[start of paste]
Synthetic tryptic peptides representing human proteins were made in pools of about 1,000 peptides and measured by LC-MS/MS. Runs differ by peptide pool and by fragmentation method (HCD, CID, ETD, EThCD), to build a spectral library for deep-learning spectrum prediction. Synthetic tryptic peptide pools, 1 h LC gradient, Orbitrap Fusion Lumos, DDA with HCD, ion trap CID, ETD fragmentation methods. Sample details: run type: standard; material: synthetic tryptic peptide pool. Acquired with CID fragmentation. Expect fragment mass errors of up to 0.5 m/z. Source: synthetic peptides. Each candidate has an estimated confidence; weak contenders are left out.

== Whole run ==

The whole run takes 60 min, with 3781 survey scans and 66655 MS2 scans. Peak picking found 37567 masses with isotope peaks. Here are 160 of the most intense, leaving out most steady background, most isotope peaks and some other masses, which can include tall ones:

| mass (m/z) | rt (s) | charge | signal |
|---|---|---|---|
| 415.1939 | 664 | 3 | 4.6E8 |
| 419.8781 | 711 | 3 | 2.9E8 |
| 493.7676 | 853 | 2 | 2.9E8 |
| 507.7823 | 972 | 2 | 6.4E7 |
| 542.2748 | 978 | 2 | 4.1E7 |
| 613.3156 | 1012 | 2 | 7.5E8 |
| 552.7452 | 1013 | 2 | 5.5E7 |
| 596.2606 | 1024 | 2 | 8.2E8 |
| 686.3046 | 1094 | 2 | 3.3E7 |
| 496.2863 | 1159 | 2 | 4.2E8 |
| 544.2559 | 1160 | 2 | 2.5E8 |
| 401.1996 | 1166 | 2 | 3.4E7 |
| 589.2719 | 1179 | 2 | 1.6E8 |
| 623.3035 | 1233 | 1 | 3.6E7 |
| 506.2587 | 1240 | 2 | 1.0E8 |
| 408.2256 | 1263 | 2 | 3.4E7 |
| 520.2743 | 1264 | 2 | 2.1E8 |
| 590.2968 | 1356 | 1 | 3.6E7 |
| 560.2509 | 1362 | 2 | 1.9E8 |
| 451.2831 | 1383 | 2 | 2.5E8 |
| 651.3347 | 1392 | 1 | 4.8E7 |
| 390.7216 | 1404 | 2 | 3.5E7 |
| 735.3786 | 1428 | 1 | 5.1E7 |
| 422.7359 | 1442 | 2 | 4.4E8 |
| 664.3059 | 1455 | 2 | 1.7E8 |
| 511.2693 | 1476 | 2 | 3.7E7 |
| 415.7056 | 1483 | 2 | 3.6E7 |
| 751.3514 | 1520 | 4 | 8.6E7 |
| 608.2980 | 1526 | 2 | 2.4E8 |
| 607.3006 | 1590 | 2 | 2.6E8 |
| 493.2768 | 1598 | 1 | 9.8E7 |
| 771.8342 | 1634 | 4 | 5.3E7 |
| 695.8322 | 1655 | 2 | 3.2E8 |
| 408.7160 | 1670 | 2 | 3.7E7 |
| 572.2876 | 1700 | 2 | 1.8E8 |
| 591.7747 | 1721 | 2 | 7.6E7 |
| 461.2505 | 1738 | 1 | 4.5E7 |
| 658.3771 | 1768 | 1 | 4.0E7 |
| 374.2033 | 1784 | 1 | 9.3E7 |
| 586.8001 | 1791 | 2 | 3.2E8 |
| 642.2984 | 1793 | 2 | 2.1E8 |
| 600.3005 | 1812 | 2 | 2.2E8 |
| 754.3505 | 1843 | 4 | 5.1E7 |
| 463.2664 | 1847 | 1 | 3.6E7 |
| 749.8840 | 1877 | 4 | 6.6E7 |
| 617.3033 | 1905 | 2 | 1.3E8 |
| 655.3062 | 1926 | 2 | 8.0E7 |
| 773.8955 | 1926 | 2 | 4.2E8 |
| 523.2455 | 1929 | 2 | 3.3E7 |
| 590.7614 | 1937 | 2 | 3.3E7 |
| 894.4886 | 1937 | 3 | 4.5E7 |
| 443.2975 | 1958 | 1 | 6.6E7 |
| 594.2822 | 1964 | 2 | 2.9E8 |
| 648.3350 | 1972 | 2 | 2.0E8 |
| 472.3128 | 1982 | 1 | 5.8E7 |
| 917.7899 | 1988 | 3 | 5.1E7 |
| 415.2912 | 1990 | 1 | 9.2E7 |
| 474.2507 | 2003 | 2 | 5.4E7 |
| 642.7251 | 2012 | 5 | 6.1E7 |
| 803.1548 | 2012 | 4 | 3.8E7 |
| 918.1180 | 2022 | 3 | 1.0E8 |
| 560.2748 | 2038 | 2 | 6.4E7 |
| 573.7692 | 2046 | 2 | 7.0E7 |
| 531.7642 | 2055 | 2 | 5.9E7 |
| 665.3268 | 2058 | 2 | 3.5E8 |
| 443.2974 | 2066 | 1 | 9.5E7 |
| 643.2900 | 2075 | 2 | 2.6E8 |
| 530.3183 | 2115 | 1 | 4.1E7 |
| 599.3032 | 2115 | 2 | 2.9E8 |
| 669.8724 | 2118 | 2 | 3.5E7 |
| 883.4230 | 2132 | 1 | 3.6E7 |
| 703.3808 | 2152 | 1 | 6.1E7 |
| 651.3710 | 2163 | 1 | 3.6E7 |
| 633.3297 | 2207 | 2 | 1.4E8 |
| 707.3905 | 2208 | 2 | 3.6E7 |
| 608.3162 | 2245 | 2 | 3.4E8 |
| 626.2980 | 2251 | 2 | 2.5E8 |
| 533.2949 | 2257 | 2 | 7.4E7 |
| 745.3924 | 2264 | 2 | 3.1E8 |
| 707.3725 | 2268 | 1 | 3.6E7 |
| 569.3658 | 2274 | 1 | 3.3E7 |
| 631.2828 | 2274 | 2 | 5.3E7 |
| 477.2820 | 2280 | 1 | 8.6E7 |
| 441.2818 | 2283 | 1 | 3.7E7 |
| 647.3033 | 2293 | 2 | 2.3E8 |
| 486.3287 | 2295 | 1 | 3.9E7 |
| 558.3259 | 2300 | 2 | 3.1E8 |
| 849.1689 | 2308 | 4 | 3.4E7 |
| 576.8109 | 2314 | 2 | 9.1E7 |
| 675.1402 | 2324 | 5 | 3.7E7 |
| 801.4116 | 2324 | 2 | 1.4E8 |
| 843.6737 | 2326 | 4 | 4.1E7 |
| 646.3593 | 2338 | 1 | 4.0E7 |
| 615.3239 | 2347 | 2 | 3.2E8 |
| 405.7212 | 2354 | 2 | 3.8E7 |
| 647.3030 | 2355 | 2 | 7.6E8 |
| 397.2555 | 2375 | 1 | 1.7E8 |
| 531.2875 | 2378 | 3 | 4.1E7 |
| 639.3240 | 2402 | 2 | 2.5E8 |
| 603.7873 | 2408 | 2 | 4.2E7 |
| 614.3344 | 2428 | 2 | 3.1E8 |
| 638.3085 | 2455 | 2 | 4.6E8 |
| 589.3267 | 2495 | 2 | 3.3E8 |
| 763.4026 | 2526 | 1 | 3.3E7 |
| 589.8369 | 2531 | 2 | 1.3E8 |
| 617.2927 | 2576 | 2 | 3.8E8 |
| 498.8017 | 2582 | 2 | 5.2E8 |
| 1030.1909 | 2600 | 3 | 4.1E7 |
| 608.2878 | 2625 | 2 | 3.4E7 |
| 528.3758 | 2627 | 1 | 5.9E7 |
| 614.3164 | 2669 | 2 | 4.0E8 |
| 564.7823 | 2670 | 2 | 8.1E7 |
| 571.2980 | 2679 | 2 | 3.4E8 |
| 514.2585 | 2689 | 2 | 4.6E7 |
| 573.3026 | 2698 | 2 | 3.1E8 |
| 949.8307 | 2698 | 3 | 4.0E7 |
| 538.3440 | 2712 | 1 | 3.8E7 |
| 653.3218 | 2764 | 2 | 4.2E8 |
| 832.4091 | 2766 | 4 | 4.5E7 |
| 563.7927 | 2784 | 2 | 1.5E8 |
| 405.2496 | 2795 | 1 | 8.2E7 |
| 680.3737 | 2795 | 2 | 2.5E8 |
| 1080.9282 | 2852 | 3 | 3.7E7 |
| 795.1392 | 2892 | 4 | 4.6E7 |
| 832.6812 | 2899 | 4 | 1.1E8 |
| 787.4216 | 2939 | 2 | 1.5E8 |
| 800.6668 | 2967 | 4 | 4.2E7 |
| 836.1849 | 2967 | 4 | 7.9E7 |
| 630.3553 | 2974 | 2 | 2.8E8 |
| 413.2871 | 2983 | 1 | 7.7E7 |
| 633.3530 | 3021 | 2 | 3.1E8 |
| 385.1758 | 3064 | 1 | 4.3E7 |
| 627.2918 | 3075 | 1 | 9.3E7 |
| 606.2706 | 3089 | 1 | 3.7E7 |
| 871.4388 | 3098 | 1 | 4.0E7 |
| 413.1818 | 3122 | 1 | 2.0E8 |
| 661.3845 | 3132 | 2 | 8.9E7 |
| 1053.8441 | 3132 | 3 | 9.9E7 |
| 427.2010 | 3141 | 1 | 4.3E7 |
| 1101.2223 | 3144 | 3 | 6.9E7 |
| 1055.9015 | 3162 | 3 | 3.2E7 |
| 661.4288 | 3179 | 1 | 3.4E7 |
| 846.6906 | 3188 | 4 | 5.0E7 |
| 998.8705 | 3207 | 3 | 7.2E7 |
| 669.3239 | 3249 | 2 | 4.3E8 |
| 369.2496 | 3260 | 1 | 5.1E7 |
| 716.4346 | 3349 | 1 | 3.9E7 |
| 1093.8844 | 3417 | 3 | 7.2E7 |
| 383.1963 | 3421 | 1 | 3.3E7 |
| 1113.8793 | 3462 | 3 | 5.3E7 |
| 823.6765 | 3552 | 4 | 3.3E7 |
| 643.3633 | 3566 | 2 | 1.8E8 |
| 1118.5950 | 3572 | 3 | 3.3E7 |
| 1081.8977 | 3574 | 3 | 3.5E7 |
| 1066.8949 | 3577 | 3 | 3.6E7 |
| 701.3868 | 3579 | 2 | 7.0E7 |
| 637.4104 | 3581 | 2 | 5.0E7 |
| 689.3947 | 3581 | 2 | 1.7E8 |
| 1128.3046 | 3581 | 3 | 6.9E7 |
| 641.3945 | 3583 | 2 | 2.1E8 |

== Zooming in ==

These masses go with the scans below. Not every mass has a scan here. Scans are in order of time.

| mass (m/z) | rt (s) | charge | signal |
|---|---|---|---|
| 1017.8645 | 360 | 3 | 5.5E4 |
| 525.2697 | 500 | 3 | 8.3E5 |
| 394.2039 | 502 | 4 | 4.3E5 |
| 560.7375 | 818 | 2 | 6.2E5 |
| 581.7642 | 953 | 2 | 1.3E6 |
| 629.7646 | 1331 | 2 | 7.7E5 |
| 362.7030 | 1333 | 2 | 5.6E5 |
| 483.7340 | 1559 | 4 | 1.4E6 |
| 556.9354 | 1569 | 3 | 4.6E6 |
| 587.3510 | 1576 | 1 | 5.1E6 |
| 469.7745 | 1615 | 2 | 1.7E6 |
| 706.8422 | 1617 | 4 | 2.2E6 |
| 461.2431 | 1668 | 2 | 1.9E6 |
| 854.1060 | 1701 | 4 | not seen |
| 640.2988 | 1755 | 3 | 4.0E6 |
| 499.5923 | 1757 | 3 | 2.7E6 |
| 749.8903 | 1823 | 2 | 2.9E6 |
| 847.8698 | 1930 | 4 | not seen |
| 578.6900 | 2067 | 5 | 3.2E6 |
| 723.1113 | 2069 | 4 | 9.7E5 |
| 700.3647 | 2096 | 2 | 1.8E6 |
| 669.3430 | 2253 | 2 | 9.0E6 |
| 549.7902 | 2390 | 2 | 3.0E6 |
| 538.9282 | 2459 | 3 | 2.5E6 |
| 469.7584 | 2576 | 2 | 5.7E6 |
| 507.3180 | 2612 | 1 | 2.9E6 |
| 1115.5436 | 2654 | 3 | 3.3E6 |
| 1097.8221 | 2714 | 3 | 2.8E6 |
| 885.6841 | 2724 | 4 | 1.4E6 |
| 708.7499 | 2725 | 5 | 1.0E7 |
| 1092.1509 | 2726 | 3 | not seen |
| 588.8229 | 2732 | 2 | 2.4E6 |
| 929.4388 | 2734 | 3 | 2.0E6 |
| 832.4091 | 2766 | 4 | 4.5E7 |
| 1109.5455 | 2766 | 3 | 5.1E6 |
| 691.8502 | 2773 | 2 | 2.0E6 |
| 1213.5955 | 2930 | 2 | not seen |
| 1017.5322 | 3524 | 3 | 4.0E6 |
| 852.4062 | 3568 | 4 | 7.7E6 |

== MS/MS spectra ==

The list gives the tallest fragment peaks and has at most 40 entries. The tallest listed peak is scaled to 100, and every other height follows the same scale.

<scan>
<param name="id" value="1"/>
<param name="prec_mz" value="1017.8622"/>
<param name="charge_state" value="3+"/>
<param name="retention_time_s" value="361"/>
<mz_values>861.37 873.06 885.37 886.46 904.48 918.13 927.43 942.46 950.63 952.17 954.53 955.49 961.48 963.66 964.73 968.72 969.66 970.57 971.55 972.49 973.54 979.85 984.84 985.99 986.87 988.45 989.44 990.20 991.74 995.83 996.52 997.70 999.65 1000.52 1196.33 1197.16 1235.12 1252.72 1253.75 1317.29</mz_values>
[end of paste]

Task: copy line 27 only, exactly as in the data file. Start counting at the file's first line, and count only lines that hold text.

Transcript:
| 390.7216 | 1404 | 2 | 3.5E7 |